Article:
OPINION: How birdwatching has helped me through a year of lockdown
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I found a couple of old diaries from the mid-1980s this week and you'll be pleased to know that most of my hobbies are exactly the same.
Four of my five main interests are clear to see by thumbing through the pages of these marvellous documents of my personal history.
There are football results and references everywhere - I still love the game, especially watching old footage and picking up old memorabilia if I come across it at a boot sale or charity shop.
Indeed the last thing I purchased from a shop on the Friday before we went into lockdown one year ago this weekend was a bundle of old Match and Shoot! magazines from the 1980s from Oxfam on Norwich's Magdalen Street.
Throughout the summer months every time I walked past the closed shop I could see the exact spot where I'd been rummaging before the world stopped.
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The diaries show a love of music - in the back of one I'd written that my favourite artists were Paul McCartney and Go West. How cultured!
During lockdown the postman has still regularly delivered flat square parcels roughly measuring 12 inches by 12 inches.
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My other two hobbies were computers - there are references to computer games all over these diaries - and I also used to go to a Saturday morning athletics club at my primary school.
All these years later I still love to play video games, especially with my two sons and Saturday mornings almost always include a run even now.
But the other big hobby I had in 1985 and 1986 which has re-entered my life big time since last March and the start of lockdown is birdwatching.
Living deep in the countryside in the middle of Norfolk during the mid-80s was the perfect place for my fledgling interest in our feathered friends to be aroused, aided by my brother, Andrew.
We spent many hours watching herons and kingfishers and ducks on the pond in front of our house and we even had a pair of pet Muscovy ducks.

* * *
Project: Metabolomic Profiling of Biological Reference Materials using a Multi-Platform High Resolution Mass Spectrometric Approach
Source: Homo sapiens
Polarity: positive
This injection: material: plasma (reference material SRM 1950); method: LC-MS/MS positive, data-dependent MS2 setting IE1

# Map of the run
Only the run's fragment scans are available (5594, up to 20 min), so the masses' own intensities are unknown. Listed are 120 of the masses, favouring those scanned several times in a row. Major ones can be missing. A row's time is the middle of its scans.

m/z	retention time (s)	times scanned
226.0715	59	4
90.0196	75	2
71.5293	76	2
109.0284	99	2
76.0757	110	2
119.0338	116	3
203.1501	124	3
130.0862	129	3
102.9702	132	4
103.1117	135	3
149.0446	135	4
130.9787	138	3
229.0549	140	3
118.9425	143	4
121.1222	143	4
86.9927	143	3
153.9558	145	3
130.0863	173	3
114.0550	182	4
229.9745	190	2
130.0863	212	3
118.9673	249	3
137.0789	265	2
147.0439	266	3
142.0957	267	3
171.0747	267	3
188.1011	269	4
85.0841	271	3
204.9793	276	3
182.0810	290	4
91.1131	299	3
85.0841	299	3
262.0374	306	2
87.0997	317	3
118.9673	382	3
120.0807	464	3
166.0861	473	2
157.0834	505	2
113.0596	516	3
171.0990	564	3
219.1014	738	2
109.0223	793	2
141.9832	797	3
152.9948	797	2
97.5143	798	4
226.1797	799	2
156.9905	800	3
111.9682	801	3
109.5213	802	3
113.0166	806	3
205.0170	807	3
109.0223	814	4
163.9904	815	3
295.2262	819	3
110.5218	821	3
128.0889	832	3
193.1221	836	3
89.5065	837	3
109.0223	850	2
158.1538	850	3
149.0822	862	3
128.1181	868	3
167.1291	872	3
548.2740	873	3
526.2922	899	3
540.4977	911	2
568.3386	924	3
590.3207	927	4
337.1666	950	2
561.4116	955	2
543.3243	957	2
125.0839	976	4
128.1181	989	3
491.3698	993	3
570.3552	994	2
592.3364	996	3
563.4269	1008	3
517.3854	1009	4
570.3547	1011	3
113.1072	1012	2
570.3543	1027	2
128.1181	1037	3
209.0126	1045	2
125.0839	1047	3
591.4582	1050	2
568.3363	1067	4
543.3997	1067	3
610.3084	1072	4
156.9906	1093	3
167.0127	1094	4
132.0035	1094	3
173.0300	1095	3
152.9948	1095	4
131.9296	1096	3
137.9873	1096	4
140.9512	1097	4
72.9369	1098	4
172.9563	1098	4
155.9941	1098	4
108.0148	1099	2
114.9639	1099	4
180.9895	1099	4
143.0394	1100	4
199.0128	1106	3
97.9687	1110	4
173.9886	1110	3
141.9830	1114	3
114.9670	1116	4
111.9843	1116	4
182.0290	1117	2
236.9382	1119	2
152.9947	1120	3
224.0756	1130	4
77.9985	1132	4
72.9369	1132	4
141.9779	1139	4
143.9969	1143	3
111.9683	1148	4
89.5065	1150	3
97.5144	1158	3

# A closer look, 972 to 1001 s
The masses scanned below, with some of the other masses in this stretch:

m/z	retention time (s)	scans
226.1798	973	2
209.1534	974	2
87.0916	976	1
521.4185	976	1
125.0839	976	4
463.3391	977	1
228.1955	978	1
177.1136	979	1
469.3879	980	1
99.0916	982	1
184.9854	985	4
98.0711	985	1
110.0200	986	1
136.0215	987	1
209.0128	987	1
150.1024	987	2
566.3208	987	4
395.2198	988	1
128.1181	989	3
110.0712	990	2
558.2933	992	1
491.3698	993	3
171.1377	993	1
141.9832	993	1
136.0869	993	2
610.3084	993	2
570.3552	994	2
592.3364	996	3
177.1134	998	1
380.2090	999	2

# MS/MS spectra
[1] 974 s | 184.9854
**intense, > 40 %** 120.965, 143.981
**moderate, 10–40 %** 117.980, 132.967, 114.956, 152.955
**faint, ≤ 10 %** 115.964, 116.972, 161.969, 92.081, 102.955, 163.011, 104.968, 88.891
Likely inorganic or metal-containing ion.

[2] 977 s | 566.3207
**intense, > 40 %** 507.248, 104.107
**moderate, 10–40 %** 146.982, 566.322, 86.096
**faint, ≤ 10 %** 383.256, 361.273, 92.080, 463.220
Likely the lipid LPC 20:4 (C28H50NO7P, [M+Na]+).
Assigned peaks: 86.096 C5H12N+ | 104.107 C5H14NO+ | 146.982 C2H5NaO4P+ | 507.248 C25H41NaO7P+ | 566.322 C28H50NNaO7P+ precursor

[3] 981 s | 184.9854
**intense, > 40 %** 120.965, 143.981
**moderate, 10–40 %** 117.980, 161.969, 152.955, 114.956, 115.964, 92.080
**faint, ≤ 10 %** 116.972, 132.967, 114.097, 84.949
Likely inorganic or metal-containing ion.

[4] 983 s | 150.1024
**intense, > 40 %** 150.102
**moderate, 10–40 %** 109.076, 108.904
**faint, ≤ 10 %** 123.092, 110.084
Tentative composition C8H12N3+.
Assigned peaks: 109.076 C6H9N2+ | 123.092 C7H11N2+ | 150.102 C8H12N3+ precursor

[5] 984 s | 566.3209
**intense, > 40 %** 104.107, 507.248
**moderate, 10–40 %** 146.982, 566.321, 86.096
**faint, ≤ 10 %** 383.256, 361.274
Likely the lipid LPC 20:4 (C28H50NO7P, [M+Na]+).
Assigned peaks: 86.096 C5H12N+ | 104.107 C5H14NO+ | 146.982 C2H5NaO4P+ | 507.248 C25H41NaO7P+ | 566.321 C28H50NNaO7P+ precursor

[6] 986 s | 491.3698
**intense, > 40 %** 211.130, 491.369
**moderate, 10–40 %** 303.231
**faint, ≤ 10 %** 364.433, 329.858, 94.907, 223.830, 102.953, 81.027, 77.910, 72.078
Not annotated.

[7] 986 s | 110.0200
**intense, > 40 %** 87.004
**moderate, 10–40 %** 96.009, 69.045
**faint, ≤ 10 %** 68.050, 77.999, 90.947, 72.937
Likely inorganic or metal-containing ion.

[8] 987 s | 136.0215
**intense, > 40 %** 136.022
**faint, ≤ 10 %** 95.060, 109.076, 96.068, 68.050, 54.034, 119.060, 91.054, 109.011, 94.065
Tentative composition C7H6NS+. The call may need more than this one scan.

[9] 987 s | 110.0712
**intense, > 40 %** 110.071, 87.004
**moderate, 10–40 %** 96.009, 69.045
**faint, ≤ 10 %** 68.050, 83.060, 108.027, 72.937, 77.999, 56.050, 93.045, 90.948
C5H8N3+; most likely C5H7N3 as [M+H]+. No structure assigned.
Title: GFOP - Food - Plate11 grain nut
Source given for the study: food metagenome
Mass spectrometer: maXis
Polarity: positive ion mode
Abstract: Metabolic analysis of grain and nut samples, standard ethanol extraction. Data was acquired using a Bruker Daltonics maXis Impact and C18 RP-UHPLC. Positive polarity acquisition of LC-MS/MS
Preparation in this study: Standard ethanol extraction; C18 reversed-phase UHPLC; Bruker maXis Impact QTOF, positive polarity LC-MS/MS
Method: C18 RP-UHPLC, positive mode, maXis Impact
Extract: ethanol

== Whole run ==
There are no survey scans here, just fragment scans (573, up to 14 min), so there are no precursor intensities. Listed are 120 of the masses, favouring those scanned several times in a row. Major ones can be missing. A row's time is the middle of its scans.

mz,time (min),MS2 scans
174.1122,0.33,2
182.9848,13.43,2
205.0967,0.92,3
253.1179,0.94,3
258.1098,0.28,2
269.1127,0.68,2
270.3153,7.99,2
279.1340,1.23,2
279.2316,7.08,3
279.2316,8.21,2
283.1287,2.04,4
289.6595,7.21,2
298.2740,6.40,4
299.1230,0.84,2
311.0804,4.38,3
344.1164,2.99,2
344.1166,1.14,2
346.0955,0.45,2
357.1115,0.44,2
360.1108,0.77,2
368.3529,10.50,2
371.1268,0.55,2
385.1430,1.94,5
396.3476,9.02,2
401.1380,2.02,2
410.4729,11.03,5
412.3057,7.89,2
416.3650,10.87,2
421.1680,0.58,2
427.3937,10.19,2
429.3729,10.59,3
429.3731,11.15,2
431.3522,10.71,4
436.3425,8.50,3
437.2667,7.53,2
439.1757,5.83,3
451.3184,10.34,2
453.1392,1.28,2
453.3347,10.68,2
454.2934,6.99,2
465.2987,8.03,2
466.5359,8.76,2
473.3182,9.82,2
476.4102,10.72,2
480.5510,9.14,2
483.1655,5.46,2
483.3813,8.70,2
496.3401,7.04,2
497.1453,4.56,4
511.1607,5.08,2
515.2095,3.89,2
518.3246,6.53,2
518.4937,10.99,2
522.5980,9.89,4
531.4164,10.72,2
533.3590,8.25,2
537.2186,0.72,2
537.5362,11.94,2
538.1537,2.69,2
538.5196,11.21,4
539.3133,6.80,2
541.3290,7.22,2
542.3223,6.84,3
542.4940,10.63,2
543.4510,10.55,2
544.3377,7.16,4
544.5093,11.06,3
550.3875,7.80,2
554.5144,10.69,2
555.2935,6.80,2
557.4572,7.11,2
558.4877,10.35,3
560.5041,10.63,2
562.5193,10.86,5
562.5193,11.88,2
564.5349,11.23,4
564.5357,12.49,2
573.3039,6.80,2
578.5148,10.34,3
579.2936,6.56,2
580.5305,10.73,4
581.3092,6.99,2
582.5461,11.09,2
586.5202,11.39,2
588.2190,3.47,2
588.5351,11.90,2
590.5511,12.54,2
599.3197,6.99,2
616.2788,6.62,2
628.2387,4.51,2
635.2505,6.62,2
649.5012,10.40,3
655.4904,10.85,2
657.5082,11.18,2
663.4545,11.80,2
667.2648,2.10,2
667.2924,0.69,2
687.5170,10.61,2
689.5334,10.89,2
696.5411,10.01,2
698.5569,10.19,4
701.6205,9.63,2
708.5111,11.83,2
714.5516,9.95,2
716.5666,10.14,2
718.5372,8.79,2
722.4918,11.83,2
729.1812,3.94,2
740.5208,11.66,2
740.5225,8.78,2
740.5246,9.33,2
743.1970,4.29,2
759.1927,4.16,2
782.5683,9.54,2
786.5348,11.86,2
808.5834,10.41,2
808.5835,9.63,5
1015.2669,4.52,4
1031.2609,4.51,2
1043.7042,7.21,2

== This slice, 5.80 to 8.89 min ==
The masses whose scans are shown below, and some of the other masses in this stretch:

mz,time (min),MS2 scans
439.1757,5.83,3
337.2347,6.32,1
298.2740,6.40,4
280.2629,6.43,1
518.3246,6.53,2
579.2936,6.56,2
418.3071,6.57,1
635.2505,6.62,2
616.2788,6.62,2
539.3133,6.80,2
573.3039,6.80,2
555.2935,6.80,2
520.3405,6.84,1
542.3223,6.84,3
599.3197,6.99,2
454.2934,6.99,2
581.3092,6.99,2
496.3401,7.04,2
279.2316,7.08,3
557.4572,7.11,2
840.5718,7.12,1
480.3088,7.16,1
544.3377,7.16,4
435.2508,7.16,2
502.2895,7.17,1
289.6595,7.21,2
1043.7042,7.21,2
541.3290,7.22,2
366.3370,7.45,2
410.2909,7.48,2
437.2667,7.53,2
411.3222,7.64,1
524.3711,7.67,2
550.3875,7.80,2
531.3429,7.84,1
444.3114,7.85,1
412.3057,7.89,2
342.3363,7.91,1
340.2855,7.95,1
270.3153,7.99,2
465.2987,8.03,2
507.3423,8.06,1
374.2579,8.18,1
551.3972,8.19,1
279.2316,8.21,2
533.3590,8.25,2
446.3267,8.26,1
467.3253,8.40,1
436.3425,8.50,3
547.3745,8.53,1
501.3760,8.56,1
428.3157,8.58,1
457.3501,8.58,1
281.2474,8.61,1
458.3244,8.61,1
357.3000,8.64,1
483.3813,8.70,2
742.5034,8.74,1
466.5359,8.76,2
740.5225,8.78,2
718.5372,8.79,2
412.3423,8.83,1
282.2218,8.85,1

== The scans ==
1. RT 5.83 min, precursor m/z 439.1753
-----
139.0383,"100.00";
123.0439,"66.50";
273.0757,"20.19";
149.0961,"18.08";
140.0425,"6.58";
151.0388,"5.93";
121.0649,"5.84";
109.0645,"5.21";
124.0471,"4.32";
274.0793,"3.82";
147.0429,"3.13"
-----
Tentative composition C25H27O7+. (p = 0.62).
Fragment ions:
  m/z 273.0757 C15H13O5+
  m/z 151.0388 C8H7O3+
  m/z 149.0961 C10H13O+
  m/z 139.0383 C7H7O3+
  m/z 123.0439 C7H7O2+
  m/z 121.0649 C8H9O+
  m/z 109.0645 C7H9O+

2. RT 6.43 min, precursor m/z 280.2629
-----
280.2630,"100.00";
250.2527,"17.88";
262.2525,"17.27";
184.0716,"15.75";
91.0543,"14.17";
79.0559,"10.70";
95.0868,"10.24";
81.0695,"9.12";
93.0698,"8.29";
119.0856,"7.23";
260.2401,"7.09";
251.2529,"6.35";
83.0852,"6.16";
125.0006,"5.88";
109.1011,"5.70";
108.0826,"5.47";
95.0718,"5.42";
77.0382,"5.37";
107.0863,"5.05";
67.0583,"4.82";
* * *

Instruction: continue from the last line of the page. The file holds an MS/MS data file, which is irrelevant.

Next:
We used to find discarded egg shells and old nests and eventually our growing interest in birds led us to join the RSPB's YOC (Young Ornithologists Club).
With the YOC we got a regular magazine - Bird Life - which was as eagerly awaited as the latest football magazine or programme in my young life. And we went on regular field trips - to Minsmere and Strumpshaw among other reserves.
My 1985 diary tells me that in May on a trip to Cley Marshes I saw a dunlin, an Eider duck, an avocet, a wheatear and a turnstone.
A week or so later I was at Ranworth Broad where I saw a ruddy duck, a greylag goose and a wood warbler.
Although those weekend trips around Norfolk are a distant memory, my love of watching birds has always been there, although I no longer have the desire to record my findings in such studious detail.
I've been told off on many car journeys for pointing out kestrels or red kites hovering above the motorway looking for lunch when I should have my eyes on the road.
I've often stopped and waited patiently in Eaton Park or along Riverside Road if I've seen a heron and the distinct call of a yellowhammer of magpie can still turn my head and cause me to try and find it.
I've lost count of the people I've corrected when they identify a bird as a 'seagull', telling them that there is no such bird.
And if I see a jay, which was such a rare site in the 1980s, and now so common, I still feel a sense of achievement.
I got a similar buzz a couple of weeks ago when a walk through Catton Park with my children was soundtracked by a thunderous pecking noise in a tree.
I knew what it was and told my boys that although we could hear it we might not be able to see it.
For a couple of minutes we looked up in to the tree looking for the culprit - eventually we saw a great spotted woodpecker.
My youngest son was laughing hysterically as we watched it pummelling its beak into the hollow branch of a big tree.
Without my interest in birds, we'd certainly have wandered past.
In lockdown, though, when we've perhaps all spent more time walking and running and when we've switched commutes to work for walks in fields, woods and along rivers, we've probably all been surrounded by nature more.
And I for one have certainly enjoyed looking at birds on a daily basis. I guess when so much of the world has been changed by Covid, investing time in something that doesn't seem bothered by it has its benefits.
I can understand for the same reason why people have enjoyed spending time with dogs, horses or even fish.
Birdwatching has also, unlike my other hobbies from being a child, not really changed.
Football, music and video games have all seen big developments since the mid--80s but there is something very low-tech about simply enjoying spotting a bird and pausing to watch it for as long as it will let you.
I met up with my brother for a walk on my birthday on Tuesday and we strolled around Mousehold Heath for an hour.
Despite not mentioning birds our avian antennae were soon alert and the conversation turned to what birds we'd seen recently.
Andrew, who took the interest in birds to a new level by often drawing them, getting books by esteemed bird painter John James Audubon for his birthday and buying high-powered telescopes can recite the Latin name for most birds, which is as impressive to me as me naming the 1985 Norwich City Milk Cup winning team is to him.
And it didn't take long for the Latin names to be mentioned every time we saw a bird on our walk - and we still laughed like a couple of silly school boys when we dropped in the Latin name for a blackbird.
You'll have to look that one up.